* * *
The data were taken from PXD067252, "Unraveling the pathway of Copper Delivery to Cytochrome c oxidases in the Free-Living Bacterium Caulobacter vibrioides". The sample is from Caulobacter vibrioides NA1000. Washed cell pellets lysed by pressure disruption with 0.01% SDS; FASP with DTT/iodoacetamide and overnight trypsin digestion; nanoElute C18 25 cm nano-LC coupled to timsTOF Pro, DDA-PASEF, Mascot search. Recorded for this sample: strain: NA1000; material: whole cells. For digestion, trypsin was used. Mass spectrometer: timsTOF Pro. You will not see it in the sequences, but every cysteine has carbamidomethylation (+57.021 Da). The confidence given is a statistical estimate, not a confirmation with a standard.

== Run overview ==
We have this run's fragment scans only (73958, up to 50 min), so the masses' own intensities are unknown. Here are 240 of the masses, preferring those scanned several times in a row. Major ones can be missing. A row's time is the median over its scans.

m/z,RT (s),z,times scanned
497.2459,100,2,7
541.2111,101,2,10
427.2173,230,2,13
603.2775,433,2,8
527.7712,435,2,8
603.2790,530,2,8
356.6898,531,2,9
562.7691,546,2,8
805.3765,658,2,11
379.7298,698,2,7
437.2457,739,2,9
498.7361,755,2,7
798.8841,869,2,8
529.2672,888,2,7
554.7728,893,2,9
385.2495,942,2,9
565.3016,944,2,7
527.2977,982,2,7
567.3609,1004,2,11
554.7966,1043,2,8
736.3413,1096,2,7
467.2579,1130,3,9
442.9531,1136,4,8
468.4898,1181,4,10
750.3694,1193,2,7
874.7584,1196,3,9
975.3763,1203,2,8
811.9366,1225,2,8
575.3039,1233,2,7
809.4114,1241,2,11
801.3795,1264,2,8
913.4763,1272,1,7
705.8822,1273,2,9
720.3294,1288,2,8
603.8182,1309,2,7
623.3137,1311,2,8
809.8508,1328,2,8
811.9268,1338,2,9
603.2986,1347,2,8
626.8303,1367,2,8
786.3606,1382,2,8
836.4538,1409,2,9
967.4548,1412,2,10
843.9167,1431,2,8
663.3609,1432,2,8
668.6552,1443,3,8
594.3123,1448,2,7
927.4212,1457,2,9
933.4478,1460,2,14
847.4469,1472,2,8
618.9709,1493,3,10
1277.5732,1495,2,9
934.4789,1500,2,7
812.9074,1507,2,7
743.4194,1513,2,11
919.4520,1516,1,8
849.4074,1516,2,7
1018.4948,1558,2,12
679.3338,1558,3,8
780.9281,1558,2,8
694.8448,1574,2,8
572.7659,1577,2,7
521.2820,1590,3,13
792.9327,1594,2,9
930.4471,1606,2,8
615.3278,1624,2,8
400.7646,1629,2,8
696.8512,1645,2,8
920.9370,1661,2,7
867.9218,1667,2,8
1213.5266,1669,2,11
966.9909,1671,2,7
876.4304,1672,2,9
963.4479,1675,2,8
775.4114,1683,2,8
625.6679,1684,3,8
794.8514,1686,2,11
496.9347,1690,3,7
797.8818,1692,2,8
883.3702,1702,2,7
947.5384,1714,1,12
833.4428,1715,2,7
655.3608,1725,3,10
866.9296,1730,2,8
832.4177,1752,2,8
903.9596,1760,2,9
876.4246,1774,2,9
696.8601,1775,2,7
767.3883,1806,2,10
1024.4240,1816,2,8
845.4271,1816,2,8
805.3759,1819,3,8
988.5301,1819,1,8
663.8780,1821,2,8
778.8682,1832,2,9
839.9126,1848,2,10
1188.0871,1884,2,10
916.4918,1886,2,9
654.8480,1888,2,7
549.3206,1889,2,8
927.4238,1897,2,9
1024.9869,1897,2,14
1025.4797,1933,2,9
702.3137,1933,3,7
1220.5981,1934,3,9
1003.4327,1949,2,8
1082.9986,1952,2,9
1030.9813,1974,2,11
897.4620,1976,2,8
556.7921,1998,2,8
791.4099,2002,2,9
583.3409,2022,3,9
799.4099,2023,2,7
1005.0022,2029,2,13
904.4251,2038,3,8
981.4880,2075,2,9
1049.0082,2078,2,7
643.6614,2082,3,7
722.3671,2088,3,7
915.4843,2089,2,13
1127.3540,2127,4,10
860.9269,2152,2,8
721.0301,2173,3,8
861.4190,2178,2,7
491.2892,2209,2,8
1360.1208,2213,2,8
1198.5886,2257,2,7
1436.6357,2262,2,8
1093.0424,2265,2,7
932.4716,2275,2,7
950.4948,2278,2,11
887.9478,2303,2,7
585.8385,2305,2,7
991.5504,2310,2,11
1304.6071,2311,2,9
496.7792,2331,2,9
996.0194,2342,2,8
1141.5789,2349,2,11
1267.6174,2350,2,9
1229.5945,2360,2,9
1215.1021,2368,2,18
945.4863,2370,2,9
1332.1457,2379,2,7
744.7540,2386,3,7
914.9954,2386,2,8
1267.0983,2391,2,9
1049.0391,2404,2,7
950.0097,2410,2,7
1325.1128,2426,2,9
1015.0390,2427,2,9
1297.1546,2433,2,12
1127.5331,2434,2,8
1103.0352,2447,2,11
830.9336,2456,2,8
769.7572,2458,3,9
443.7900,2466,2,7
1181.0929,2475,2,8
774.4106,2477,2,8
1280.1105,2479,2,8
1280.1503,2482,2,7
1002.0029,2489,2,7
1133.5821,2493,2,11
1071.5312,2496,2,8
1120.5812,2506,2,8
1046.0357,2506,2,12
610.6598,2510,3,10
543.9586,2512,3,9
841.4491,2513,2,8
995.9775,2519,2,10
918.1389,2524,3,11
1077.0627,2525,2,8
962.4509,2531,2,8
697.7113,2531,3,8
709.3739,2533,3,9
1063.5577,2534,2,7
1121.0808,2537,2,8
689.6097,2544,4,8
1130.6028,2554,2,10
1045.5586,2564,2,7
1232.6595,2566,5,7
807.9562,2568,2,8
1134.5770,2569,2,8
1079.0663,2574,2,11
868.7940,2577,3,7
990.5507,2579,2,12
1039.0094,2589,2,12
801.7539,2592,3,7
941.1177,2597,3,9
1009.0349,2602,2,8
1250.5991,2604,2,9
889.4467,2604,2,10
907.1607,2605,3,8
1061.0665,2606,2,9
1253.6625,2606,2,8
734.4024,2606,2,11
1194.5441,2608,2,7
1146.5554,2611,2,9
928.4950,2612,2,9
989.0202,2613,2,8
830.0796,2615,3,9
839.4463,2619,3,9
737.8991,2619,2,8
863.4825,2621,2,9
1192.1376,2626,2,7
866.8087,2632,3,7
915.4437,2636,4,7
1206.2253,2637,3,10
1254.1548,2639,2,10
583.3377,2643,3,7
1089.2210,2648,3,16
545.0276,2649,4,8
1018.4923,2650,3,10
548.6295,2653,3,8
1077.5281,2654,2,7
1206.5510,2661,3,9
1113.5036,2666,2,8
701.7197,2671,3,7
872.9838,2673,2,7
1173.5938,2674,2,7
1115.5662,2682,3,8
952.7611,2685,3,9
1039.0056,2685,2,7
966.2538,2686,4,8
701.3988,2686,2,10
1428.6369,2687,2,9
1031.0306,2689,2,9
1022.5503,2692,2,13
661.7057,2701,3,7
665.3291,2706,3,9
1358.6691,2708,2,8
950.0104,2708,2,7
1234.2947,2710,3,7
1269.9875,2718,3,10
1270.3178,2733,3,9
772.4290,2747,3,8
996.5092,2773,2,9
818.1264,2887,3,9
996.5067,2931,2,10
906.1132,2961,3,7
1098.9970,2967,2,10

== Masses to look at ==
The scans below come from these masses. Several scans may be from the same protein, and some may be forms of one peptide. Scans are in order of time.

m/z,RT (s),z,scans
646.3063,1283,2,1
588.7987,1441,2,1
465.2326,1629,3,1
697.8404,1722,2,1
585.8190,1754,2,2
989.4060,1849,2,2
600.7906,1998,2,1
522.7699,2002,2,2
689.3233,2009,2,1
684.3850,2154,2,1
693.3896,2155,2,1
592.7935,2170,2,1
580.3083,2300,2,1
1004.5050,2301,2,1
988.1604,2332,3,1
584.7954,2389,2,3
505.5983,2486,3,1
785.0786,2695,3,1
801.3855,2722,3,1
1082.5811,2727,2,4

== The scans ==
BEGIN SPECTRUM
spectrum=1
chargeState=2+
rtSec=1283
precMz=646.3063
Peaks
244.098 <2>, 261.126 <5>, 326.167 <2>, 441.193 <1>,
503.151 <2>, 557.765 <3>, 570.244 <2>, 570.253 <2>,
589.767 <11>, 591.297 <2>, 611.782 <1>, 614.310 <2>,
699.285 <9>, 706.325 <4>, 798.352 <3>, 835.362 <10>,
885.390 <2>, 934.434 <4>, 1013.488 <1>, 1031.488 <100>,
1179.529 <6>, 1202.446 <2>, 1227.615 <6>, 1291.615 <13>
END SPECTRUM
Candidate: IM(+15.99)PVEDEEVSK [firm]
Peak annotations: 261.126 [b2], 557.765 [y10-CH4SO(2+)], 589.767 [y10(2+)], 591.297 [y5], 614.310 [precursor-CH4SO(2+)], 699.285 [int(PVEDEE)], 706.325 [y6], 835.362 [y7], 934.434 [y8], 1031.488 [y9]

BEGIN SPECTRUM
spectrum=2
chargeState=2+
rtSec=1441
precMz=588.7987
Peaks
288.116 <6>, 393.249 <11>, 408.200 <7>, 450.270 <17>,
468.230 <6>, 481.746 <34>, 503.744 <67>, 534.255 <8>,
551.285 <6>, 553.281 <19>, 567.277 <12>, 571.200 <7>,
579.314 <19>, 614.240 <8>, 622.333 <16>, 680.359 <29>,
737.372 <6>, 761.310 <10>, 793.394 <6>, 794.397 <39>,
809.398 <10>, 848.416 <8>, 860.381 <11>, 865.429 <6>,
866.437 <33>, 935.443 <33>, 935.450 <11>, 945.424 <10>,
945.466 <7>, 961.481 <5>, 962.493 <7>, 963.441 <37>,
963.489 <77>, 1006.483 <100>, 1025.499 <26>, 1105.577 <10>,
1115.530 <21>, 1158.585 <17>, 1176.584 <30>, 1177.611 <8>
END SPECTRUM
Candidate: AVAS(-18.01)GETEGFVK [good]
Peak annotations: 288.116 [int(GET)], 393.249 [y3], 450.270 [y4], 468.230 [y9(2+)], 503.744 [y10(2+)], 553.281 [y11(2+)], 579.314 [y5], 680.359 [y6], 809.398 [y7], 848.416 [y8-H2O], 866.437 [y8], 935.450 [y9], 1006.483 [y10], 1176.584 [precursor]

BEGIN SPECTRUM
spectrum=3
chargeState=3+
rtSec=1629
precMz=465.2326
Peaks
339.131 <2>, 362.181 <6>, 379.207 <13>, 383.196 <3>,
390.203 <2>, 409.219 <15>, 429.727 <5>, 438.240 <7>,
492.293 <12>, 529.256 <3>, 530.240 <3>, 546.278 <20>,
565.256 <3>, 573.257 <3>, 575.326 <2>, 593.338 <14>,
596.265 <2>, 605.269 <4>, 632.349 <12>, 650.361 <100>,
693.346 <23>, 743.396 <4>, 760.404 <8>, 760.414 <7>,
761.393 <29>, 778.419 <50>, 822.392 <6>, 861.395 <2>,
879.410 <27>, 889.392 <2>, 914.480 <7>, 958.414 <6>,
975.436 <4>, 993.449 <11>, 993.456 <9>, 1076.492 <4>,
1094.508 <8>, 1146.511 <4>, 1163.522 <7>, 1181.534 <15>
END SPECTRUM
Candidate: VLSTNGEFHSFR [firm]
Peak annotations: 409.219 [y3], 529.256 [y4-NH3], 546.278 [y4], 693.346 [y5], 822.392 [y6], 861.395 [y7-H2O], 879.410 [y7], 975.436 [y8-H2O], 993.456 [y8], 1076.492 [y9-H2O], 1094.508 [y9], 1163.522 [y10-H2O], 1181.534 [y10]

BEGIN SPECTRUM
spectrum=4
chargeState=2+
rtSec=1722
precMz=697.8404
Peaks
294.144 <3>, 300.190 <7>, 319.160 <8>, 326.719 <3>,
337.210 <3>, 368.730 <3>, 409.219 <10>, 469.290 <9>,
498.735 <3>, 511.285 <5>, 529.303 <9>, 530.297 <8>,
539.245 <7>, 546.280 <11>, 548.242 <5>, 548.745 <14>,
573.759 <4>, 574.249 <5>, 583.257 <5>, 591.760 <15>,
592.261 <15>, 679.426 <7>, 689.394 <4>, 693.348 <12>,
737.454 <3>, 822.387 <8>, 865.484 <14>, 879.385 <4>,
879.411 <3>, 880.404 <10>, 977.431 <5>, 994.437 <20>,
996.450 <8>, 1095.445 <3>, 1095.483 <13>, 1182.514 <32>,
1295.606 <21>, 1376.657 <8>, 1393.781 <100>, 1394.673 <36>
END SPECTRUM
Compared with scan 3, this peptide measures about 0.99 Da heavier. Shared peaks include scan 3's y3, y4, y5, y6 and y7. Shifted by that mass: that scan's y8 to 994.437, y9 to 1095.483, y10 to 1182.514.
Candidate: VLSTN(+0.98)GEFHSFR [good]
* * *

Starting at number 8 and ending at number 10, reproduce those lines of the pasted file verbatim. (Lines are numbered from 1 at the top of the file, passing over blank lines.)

603.2775,433,2,8
527.7712,435,2,8
603.2790,530,2,8